For two random variables $P$ and $Q$ over $R^d$ with distributions $p$ and $q$, respectively, the total variation is defined as

$$ TV(P,Q)=\frac{1}{2}\int_{R^d}\ |p(x)-q(x)|dx. $$

Consider the case where $P$ and $Q$ are Gaussian mixtures each with $2$ components, i.e.,

$$P\sim \pi_1\mathcal{N}(\mu_1,\Sigma_1)+\pi_2\mathcal{N}(\mu_2,\Sigma_2),\\ Q\sim \pi'_1\mathcal{N}(\mu'_1,\Sigma'_1)+\pi'_2\mathcal{N}(\mu'_2,\Sigma'_2)$$.

My question is: can we obtain an upper bound on $TV(P,Q)$ based on the total variations between the Gaussian components, e.g., $TV(\mathcal{N}(\mu_1,\Sigma_1),\mathcal{N}(\mu'_1,\Sigma'_1))$ and $TV(\mathcal{N}(\mu_2,\Sigma_2),\mathcal{N}(\mu'_2,\Sigma'_2))$.

Can triangle inequality ($|a+b|\leq|a|+|b|$) be used here for the choices of $a=\pi_1\mathcal{N}(\mu_1,\Sigma_1)-\pi'_1\mathcal{N}(\mu'_1,\Sigma'_1)$ and $b=\pi_2\mathcal{N}(\mu_2,\Sigma_2)-\pi'_2\mathcal{N}(\mu'_2,\Sigma'_2)$?


1 Answer 1


Yes - the total variation between measures is a norm, and so in particular, the triangle inequality applies. It is perhaps easiest to think in terms of the triangle inequality applying at the level of densities, to obtain the conclusion at the level of probability distributions.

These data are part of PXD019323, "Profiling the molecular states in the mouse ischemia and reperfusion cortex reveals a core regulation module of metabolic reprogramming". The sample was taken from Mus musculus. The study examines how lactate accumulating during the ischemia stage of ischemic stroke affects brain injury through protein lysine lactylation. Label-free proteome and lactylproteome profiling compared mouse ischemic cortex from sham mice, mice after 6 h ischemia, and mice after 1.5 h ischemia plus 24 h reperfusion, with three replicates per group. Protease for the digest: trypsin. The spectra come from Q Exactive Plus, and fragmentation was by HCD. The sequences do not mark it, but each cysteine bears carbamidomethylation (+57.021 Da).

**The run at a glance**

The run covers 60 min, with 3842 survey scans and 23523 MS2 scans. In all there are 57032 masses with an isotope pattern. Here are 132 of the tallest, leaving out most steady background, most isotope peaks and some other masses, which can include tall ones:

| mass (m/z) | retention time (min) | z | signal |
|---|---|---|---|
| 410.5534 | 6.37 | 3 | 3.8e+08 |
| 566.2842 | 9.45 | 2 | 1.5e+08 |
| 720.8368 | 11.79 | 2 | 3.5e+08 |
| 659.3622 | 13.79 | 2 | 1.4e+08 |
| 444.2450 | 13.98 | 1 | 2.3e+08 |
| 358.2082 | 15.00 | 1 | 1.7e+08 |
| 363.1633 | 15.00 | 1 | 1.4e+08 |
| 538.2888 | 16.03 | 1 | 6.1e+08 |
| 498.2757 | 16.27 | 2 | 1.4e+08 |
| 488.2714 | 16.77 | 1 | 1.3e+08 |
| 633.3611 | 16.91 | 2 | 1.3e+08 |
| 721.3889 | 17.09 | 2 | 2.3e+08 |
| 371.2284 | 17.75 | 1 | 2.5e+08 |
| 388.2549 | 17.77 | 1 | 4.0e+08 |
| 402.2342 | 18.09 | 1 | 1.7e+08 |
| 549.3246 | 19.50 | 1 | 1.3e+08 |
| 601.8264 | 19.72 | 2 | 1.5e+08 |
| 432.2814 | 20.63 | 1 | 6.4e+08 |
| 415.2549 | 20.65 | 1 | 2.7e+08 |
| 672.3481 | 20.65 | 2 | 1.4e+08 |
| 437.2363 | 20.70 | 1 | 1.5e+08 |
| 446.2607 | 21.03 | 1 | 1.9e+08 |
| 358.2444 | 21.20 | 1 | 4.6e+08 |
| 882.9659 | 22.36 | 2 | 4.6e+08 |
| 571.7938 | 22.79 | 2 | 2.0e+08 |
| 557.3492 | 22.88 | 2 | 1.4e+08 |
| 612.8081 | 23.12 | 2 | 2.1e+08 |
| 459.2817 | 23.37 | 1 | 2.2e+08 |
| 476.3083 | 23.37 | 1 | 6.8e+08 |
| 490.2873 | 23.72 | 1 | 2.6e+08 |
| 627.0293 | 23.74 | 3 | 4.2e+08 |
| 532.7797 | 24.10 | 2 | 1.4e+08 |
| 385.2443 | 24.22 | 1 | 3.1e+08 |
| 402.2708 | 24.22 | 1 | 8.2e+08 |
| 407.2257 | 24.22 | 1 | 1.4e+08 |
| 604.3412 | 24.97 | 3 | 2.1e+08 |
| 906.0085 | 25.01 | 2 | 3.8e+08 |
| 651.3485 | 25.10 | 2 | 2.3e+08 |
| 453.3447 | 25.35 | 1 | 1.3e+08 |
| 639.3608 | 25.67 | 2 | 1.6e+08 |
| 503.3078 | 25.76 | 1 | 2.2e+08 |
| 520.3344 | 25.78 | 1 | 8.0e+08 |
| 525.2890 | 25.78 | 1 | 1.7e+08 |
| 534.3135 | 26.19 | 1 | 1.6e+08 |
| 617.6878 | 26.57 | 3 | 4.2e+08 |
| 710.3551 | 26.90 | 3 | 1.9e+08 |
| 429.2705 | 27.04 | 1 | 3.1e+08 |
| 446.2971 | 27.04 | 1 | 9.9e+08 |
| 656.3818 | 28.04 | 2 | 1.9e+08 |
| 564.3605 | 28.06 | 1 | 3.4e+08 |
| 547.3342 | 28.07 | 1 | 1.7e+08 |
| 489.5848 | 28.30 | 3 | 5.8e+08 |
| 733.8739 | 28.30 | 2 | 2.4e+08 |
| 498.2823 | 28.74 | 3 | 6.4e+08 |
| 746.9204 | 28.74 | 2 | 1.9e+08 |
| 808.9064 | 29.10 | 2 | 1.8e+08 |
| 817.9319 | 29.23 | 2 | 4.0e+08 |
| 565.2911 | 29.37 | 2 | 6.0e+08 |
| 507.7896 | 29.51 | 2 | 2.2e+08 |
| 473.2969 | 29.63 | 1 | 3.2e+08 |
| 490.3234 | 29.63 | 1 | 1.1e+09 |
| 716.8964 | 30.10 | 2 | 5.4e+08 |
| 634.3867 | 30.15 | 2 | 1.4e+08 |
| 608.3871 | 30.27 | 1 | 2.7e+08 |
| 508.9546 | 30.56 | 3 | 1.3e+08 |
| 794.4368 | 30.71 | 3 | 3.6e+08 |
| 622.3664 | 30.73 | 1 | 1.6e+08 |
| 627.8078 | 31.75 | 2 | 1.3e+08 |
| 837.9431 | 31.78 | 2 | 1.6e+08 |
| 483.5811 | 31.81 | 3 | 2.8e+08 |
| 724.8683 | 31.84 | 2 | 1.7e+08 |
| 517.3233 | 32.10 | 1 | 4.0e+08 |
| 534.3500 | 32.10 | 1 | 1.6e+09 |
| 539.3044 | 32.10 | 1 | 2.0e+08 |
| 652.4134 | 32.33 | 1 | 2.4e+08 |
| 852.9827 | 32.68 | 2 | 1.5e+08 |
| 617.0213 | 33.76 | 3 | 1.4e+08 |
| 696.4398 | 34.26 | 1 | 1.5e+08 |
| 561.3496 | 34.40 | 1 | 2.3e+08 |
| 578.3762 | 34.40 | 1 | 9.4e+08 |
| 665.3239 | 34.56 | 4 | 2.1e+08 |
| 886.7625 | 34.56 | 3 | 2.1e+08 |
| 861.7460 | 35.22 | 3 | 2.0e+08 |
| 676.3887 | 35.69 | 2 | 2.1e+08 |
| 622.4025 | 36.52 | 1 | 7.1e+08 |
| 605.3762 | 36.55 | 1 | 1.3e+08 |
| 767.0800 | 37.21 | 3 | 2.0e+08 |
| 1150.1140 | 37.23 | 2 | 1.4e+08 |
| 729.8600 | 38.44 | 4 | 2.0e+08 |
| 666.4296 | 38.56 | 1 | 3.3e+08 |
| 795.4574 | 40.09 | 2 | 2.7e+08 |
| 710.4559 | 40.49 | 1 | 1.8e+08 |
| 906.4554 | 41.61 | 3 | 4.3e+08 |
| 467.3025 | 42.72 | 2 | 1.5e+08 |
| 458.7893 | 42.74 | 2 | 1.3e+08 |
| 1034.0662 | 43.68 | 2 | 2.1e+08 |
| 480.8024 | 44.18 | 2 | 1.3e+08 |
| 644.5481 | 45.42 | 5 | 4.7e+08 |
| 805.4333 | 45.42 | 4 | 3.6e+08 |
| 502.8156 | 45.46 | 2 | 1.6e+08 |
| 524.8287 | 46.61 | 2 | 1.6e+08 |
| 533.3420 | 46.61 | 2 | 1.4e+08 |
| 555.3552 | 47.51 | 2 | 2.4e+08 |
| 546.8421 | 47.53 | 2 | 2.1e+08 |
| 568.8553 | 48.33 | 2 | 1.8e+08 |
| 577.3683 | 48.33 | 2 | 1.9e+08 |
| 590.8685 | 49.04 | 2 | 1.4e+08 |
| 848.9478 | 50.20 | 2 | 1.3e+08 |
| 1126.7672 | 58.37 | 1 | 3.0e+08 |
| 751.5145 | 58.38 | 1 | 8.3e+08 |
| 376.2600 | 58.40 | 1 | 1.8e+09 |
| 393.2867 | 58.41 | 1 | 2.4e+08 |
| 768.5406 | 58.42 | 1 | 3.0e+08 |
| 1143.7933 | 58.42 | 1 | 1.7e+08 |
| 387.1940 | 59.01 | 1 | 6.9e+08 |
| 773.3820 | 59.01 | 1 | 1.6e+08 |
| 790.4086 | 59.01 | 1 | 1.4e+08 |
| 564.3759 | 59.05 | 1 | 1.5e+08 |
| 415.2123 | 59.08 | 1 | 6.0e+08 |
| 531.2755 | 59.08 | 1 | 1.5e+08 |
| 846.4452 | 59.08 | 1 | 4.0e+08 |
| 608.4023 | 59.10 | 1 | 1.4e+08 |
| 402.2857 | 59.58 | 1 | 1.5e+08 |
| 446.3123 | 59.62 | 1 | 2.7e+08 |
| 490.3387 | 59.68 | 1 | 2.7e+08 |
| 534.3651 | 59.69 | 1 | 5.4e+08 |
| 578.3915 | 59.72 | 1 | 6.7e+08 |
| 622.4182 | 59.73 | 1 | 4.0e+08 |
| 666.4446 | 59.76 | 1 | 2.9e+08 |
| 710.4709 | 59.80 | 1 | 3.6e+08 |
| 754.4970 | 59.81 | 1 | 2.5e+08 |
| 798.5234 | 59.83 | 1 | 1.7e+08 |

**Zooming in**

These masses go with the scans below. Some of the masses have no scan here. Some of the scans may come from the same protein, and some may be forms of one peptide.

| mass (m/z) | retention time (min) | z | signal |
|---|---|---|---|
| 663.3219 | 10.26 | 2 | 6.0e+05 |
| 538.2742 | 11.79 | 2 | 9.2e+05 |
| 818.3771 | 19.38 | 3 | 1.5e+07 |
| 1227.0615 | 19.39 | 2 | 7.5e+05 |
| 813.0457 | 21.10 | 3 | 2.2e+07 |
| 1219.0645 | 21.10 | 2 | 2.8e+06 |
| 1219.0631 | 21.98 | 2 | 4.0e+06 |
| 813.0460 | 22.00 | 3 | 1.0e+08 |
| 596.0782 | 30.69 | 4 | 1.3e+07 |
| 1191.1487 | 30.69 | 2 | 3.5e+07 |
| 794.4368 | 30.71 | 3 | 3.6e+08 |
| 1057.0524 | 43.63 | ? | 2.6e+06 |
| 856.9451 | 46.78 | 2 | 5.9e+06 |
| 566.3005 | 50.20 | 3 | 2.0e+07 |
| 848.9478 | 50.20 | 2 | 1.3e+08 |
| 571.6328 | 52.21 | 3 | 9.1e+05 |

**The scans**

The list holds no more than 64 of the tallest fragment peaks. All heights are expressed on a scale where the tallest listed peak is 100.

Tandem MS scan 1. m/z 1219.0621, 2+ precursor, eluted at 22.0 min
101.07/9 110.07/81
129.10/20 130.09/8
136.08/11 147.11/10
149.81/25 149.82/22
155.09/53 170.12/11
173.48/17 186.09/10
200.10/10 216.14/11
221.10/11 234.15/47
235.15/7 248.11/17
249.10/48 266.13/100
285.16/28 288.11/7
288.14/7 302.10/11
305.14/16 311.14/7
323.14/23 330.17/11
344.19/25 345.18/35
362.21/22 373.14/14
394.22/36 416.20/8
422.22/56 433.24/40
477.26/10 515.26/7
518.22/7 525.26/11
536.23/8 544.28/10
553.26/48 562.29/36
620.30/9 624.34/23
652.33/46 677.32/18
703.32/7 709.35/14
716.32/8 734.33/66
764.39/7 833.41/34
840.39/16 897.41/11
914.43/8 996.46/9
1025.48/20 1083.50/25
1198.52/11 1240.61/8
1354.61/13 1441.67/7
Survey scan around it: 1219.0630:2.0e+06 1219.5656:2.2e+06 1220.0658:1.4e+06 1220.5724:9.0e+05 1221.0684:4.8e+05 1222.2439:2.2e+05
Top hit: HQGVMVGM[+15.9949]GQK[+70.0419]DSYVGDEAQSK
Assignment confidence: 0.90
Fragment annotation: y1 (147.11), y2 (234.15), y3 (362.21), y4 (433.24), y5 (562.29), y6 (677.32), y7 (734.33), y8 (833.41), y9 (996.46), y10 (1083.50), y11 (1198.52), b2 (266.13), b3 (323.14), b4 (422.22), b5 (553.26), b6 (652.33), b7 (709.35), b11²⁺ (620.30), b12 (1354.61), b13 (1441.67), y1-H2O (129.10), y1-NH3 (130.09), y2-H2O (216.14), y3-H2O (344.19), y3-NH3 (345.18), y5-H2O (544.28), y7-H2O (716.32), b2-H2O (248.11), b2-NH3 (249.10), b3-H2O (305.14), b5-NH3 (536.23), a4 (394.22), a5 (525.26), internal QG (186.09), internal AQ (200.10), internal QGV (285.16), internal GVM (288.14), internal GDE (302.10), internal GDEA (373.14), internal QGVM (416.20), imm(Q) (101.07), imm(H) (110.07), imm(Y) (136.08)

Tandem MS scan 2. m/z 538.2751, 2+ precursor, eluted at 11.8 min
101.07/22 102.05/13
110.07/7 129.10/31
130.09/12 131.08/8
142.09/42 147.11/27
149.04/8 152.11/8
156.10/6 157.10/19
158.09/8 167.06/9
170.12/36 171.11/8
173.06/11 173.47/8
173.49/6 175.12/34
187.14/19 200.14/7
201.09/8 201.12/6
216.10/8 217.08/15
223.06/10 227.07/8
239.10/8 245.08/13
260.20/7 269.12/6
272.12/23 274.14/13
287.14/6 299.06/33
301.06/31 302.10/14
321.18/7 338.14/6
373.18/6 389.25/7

Now, let $a, b \in [0, 1]$, and let $p_1, p_2, q_1, q_2$ be probability distributions, and compute:

\begin{align} &TV(ap_1 + (1-a) p_2, b q_1 + (1-b)q_2) \\ = &\frac{1}{2}\int_{R^d}\ | \left\{ap_1(x) + (1-a) p_2(x) \right\} - \left\{ b q_1 (x) + (1-b)q_2 (x) \right\} |dx \\ \leqslant &\frac{1}{2}\int_{R^d}\ |ap_1(x) - b q_1 (x)| + |(1-a)p_2 (x) - (1-b)q_2 (x) |dx \\ \end{align}

Now, bound

$$|ap_1(x) - b q_1 (x)| \leqslant a | p_1 (x) - q_1 (x) | + |a - b| q_1 (x)$$

$$|(1-a)p_2 (x) - (1-b)q_2 (x)| \leqslant (1 - a) | p_2 (x) - q_2 (x) | + |a - b| q_2 (x)$$

and integrate, to show that

\begin{align} &TV(ap_1 + (1-a) p_2, b q_1 + (1-b)q_2) \leqslant a \cdot TV(p_1, q_1) + b \cdot TV(p_2, q_2) + |a-b|. \end{align}

Note that this reasoning applies to any mixtures; it is not important that anything is Gaussian.

  • 1
    $\begingroup$ Great! It seems there is a typo in the second line of the first math block ((1-b)->-(1-b)). $\endgroup$
    – nOp
    Commented May 24, 2020 at 18:30
  • $\begingroup$ @nOp correct - have edited accordingly $\endgroup$
    – πr8
    Commented May 24, 2020 at 18:59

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